It takes no more than misplaced trust and a desire to believe, not mass delusion, for something one person imagines (or lies about) to be spread around as fact. Fox News works like that. The reason bullshit can spread is the same in both cases -- it spreads because the target audience wants to believe what is being said is true.

As for making anything out of the speed at which information spreads, to quote Churchill, "A lie gets halfway around the world before the truth has a chance to get its pants on."

What you call an appeal to authority is instead a recounting of religious experiences. They have no inherent authority to appeal to.

When one person takes someone else's "recounting" as real information about an external influence like a god, and doesn't take it as merely the other's vivid imagination, that person is treating the other as an authoritative source of information. In fact, I can't think of a more pure form of appeal to authority -- the supposed authority doesn't need to document a reproducible methodology, doesn't need to provide references, doesn't need to provide credentials, etc.

As to appeal to consequences, well that's just silly.

When you earlier said "And the basic message is not bad. Quite the contrary." that hinted at the idea that people should be more generous in their criticism of religion because a supposedly good message comes along for the ride. I'd call that an appeal to consequences, if I read the intent correctly. It's a minor point I'm willing to conceded if I missed the mark.

Which brings us back to the starting point. Your measure of God is the scientific method.

Very well. Design the experiment.

Which brings you back to trying to foist the burden of proof on others to whom it does not belong.

Besides, I take that challenge, though not formed as a question, in much the same way I would take a rhetorical question. You only offer the challenge because you've ruled experiment impossible. You would only counter each offered experiment with reasons why that experiment was inadequate or misdirected. You expect others to treat it as a crowning feature, not a flaw, not a reason for doubt, that God and other religious concepts are founded on vague, fluid definitions and slippery accountability.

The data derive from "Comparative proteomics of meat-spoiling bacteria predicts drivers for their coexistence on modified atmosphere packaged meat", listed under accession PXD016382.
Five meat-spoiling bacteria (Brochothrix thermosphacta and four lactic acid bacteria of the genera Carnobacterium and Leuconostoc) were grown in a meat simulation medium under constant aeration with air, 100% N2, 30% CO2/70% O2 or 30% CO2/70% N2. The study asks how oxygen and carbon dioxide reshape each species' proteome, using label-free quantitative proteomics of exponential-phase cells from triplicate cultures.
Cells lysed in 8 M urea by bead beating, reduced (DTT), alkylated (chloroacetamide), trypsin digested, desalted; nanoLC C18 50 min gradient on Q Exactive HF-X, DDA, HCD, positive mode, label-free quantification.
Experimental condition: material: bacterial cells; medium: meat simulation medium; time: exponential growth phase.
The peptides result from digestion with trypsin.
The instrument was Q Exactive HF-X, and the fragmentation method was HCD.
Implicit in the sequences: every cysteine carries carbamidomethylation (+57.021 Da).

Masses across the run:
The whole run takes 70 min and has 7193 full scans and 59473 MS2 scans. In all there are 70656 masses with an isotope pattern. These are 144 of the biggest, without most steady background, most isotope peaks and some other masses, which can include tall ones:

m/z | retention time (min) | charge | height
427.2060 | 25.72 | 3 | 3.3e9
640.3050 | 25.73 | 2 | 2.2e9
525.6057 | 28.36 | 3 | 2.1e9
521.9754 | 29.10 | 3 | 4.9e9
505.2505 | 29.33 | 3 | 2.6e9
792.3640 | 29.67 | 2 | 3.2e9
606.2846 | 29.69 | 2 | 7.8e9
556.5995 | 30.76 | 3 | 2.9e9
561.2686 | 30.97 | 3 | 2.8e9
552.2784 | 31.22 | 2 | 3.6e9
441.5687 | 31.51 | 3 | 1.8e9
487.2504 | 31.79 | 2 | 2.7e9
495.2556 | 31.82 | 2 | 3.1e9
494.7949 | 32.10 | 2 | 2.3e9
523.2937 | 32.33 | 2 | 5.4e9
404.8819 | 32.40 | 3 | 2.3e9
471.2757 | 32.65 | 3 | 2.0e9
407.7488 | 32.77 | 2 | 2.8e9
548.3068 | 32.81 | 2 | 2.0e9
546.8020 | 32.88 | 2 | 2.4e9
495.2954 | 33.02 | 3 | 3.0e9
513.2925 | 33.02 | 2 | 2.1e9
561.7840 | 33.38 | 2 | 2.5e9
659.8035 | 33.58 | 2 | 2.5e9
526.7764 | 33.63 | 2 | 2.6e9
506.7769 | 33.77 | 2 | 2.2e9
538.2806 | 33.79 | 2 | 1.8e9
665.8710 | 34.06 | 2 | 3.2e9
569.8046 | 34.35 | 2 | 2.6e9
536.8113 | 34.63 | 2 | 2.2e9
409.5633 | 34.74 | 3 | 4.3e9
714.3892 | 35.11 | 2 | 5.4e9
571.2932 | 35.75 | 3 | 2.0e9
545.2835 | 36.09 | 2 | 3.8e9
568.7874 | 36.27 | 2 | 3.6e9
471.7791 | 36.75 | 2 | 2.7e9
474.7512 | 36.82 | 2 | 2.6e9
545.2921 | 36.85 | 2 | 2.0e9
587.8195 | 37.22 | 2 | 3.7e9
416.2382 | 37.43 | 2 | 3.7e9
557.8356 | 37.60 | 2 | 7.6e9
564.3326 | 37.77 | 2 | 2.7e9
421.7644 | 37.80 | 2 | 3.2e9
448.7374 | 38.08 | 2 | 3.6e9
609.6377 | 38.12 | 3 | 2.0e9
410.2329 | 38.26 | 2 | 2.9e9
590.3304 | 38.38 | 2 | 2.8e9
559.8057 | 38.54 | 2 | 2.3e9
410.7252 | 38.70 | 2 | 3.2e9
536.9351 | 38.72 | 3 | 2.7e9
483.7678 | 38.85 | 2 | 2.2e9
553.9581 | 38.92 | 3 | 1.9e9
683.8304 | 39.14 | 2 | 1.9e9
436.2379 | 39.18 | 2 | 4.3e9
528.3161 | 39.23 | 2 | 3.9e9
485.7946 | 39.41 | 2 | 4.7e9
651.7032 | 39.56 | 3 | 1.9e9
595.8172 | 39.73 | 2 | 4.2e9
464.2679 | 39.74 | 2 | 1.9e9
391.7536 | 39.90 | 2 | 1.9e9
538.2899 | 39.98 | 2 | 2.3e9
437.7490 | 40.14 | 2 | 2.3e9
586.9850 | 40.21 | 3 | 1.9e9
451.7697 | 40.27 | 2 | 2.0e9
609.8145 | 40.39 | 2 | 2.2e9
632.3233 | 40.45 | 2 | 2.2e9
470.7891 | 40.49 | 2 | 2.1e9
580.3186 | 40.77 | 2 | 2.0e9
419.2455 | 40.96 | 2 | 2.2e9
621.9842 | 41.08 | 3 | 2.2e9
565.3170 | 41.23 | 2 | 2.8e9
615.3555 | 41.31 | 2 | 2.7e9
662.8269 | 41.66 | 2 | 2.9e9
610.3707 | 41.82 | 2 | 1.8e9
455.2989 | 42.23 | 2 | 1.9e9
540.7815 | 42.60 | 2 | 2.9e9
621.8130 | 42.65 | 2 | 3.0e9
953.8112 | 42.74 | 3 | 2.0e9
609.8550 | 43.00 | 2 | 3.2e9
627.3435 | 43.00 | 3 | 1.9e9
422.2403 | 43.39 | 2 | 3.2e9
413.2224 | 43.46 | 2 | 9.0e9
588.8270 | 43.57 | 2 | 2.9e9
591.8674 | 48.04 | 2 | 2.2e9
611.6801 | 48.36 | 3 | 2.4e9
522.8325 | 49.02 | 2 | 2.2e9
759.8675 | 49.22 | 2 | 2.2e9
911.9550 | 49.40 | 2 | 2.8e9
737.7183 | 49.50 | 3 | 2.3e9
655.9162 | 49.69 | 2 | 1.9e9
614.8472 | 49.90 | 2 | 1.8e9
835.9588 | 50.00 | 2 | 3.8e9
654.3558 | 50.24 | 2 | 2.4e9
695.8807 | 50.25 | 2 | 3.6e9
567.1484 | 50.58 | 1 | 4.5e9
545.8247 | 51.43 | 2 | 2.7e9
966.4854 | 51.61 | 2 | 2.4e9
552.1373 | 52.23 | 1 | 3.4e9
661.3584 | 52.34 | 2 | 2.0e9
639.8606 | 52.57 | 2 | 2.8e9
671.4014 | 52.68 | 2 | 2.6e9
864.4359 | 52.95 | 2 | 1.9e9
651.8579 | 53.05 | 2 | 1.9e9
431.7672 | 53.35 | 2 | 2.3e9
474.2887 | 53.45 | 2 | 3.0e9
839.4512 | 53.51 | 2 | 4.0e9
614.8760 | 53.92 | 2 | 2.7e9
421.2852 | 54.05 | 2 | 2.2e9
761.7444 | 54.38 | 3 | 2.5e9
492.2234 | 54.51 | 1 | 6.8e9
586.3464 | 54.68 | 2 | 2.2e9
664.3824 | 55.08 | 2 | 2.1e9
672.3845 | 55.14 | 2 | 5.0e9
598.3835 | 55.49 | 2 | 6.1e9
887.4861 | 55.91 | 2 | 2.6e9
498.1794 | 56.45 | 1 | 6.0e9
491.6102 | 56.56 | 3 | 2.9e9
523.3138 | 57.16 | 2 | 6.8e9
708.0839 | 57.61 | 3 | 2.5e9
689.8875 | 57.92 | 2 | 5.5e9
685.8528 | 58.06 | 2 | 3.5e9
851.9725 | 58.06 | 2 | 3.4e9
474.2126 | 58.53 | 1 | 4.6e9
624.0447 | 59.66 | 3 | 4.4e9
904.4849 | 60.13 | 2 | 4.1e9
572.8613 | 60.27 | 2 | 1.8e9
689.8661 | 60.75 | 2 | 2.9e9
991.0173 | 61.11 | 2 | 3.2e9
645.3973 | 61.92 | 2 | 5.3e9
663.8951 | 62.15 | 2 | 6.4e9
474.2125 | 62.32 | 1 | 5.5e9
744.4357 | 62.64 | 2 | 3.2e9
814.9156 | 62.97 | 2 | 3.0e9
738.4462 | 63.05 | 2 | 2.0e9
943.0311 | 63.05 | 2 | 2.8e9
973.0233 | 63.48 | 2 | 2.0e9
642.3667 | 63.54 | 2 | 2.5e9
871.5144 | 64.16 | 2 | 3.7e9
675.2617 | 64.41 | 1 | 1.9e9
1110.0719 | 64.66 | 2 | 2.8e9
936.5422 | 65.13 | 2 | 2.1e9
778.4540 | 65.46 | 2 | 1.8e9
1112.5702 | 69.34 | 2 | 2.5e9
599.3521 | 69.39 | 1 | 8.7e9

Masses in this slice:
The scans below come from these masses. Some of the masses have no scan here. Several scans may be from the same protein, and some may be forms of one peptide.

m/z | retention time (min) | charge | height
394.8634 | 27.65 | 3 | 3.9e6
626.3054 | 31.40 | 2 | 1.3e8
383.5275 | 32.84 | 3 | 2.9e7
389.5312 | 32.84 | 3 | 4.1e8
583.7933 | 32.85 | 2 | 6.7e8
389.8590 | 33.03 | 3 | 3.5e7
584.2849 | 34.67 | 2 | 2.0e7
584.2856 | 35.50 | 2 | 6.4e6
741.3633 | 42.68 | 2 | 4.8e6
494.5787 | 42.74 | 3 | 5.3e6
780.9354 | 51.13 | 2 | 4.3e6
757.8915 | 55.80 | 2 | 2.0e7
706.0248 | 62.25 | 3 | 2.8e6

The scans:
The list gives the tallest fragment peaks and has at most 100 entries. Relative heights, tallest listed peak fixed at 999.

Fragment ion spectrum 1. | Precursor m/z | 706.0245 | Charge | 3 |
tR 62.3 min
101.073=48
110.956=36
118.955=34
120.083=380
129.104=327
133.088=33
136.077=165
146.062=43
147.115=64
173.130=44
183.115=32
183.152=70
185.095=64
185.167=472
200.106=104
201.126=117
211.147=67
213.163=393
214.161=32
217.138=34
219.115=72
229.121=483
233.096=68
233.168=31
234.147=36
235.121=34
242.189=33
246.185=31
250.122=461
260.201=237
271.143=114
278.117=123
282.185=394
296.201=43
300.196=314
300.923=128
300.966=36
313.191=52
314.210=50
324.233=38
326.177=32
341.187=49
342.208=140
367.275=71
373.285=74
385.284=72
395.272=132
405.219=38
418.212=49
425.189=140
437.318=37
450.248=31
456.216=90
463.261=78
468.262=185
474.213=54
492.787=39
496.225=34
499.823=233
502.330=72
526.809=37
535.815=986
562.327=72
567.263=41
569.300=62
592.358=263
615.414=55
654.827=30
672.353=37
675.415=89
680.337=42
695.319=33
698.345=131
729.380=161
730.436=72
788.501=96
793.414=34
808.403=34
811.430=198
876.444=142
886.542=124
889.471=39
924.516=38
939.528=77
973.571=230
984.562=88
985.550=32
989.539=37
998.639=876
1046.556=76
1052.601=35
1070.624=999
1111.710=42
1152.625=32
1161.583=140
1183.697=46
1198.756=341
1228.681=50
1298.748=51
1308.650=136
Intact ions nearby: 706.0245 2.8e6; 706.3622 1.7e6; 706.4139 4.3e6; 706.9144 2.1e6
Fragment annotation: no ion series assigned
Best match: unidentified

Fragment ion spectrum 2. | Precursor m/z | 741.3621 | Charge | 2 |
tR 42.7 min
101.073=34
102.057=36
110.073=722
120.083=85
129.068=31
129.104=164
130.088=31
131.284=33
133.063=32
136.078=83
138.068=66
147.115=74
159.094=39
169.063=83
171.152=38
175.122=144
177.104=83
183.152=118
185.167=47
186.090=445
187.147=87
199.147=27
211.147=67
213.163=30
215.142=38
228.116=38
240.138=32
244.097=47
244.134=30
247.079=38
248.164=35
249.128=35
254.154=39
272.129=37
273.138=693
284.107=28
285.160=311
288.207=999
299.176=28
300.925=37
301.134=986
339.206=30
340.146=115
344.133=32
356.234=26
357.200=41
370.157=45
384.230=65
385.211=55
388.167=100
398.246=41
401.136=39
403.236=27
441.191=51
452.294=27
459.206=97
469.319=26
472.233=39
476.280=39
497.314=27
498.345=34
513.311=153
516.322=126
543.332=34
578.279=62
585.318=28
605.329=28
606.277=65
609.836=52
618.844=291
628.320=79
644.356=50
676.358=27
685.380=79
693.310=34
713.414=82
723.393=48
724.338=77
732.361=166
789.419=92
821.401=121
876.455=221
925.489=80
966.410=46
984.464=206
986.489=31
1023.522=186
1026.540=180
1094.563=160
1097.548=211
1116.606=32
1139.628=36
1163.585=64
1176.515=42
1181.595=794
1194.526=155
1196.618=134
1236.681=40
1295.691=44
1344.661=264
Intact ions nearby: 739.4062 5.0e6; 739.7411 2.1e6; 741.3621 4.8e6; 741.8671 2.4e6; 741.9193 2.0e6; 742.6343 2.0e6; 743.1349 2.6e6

I realize that high infant mortality played a part...

...in those shorter average lifespans, but even those who lived to adulthood still often died young by modern standards.

From https://www.sciencenews.org/article/living-longer-comes-easier:

Despite what the fashion magazines tell you, 40 isnt the new 30. Seventy is.

A new study finds that humans are living so much longer today compared with the rest of human history that the probability of dying at 72 is similar to the death odds our ancestors likely faced at 30.

A few people in our "all natural" past did indeed live into their sixties, seventies, occasionally beyond, but even from a standard of mortality as measured during adulthood (rather than from birth) this was a far more rare thing.

And yes, the better sanitation that comes along with understanding the germ theory of disease, and other medical advances, are a big part of where we get our current lifespans. Further, also as you mention, there's the modern availability of food that makes starvation and large calorie deficits (at least in wealthier countries) much less common.

Yet still, even given all of that, how large an advantage could an "all natural" diet be, and how truly terrible could today's processed food and preservatives and artificial flavors be, if such great increases in lifespan came along at the same time those things came along?